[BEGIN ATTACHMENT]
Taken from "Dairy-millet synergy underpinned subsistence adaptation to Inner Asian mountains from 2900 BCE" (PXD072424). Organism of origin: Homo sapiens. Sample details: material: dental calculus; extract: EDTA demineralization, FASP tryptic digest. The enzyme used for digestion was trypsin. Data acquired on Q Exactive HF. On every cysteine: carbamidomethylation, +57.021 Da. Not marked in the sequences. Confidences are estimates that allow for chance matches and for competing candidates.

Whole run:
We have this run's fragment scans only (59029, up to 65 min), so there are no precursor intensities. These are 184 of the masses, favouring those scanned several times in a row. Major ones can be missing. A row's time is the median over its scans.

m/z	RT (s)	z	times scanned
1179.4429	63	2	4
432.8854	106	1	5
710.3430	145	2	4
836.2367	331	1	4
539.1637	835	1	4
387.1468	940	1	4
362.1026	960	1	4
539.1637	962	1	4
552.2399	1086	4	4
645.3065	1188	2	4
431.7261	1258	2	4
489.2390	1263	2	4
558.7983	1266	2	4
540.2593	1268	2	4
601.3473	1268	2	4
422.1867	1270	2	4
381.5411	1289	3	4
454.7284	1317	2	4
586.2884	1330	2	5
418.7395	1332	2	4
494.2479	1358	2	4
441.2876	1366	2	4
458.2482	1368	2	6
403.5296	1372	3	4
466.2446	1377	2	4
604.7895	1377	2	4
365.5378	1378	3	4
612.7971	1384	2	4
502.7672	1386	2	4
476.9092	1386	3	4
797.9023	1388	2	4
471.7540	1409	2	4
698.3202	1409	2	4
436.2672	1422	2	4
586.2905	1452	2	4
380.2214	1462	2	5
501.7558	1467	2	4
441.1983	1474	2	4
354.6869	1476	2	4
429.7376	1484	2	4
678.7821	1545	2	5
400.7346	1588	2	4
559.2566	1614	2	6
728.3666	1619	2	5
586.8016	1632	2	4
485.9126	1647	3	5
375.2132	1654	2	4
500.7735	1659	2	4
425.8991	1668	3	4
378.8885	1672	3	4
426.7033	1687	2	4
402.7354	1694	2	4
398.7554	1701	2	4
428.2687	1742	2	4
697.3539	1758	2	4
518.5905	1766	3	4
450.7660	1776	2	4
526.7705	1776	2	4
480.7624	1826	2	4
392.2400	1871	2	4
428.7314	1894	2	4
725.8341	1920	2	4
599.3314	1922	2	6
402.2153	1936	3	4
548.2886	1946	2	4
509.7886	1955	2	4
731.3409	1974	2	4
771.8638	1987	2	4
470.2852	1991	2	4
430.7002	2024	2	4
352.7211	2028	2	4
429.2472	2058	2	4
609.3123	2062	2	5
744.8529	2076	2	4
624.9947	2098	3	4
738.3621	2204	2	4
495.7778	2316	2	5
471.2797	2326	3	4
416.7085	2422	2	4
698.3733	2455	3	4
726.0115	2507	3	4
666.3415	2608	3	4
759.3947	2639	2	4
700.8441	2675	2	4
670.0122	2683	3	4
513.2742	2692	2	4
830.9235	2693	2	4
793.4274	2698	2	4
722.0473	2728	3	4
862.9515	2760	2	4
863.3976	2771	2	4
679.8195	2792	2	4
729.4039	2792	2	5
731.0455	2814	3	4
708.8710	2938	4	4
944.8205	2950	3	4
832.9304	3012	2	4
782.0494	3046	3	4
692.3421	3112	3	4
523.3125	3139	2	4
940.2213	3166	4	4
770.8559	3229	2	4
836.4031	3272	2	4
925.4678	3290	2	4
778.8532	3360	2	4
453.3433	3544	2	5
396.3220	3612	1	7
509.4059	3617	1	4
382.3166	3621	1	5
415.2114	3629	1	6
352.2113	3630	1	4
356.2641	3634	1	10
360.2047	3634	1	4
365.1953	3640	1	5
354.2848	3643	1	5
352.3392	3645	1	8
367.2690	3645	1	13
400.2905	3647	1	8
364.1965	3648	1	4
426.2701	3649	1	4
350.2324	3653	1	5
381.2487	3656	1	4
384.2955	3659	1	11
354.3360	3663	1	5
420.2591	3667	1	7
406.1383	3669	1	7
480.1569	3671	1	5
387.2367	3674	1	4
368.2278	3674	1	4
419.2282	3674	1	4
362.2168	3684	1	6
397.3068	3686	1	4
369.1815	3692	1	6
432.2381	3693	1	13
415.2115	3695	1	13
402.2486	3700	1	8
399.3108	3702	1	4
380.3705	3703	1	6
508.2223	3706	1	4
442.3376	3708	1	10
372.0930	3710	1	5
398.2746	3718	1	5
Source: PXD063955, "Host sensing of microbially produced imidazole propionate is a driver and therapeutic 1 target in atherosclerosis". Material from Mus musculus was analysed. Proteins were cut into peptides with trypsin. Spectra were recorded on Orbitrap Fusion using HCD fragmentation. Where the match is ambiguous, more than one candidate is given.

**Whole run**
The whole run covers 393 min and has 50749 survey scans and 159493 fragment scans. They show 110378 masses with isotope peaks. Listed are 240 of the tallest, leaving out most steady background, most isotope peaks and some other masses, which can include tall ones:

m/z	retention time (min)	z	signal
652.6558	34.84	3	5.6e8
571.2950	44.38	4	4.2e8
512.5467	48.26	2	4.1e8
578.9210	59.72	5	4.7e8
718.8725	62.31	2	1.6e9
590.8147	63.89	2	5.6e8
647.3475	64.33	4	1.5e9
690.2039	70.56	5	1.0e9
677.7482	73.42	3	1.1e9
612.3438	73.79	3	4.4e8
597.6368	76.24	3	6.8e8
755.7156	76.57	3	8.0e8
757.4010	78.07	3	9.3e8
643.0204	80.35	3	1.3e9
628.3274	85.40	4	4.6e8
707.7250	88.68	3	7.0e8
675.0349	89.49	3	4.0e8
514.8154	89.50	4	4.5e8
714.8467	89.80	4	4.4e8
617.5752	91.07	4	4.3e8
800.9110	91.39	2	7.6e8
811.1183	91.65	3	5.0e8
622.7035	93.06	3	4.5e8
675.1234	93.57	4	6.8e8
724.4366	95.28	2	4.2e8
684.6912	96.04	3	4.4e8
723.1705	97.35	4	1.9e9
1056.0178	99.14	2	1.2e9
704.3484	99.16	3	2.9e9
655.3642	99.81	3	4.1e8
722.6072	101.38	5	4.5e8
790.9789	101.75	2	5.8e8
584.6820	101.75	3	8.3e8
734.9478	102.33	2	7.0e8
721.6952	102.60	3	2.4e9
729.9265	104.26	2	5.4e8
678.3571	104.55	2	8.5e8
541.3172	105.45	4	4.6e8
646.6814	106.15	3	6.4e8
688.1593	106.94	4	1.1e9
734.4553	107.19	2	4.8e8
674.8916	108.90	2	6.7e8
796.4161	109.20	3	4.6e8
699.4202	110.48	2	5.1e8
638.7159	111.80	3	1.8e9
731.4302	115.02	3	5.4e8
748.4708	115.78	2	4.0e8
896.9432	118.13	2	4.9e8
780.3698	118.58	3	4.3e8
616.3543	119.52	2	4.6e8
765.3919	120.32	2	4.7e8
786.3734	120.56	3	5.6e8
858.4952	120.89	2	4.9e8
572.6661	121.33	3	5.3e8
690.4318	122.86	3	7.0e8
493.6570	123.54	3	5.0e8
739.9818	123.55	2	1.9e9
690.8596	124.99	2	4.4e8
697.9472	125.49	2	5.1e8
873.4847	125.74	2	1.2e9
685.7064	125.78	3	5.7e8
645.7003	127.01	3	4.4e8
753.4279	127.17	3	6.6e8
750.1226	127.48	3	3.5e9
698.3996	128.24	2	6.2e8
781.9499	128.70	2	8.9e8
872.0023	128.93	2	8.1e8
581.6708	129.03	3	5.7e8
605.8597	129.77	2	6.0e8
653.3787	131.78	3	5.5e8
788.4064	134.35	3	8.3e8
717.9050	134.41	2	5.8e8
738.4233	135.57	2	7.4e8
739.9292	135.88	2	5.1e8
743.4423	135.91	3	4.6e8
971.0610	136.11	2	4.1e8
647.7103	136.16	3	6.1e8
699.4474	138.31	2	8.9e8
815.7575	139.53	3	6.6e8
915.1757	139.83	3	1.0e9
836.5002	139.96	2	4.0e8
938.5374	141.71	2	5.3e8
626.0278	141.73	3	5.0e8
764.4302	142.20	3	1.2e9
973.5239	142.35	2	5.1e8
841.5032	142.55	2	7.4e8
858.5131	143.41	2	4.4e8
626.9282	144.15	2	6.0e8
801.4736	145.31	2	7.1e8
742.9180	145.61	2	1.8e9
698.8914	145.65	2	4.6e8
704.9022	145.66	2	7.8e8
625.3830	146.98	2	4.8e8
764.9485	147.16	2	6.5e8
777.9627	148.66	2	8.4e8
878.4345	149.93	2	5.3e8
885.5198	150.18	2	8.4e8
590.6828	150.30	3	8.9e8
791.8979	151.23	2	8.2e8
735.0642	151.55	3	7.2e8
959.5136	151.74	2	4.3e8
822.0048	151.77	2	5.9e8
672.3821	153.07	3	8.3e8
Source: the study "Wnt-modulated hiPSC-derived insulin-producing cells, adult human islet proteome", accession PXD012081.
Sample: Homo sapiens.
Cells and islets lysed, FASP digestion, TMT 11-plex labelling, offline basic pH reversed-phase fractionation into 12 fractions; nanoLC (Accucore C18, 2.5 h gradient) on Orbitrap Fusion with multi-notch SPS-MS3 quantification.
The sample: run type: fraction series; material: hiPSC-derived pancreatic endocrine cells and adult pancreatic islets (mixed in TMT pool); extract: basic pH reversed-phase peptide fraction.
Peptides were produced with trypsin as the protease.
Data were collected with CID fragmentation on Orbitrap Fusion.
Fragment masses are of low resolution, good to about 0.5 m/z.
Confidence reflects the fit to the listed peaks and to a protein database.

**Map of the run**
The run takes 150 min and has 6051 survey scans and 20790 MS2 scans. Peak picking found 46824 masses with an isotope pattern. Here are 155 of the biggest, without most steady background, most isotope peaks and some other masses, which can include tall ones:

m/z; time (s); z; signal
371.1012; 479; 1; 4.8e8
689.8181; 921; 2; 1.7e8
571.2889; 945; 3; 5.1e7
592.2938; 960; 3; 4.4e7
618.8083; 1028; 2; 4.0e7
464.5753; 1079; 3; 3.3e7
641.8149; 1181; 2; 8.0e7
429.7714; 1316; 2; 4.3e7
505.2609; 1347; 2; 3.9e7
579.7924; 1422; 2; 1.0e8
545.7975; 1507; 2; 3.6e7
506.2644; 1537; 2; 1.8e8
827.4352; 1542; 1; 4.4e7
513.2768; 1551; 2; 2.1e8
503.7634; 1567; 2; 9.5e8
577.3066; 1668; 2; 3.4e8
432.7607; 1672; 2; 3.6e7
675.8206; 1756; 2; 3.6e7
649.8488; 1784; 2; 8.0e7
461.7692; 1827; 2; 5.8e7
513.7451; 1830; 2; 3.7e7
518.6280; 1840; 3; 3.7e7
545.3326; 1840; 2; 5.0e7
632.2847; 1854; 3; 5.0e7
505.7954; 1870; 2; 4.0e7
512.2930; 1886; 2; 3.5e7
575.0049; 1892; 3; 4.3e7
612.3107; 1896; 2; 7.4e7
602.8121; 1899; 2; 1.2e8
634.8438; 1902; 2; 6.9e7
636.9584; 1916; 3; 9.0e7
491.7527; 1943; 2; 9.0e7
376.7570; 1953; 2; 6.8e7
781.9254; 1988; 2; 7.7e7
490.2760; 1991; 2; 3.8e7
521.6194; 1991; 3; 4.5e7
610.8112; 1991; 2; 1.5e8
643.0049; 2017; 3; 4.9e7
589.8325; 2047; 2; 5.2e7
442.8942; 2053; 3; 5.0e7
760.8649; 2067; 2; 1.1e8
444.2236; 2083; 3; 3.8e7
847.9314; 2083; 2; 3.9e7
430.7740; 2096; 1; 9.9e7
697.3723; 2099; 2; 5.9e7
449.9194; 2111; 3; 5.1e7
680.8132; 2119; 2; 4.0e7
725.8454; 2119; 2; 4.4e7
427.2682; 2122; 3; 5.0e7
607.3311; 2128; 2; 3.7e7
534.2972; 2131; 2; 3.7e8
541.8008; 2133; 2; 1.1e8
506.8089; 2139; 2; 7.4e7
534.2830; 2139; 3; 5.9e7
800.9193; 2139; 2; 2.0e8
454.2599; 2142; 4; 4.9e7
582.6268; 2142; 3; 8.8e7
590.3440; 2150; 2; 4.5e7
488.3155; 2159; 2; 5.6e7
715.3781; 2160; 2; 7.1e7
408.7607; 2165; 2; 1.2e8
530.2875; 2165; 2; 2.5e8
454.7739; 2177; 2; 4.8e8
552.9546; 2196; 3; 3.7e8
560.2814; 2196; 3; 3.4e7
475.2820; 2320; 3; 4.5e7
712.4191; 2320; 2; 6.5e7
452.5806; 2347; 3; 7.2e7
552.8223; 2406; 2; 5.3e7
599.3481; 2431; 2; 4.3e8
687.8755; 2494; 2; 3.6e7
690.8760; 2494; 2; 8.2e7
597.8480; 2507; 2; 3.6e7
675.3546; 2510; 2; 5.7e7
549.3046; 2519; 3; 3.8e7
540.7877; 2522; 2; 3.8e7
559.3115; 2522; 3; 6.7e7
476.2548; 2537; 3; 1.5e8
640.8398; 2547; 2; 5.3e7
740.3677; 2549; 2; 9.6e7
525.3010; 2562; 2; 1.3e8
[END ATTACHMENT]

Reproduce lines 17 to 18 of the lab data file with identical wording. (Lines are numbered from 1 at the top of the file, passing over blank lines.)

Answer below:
558.7983	1266	2	4
540.2593	1268	2	4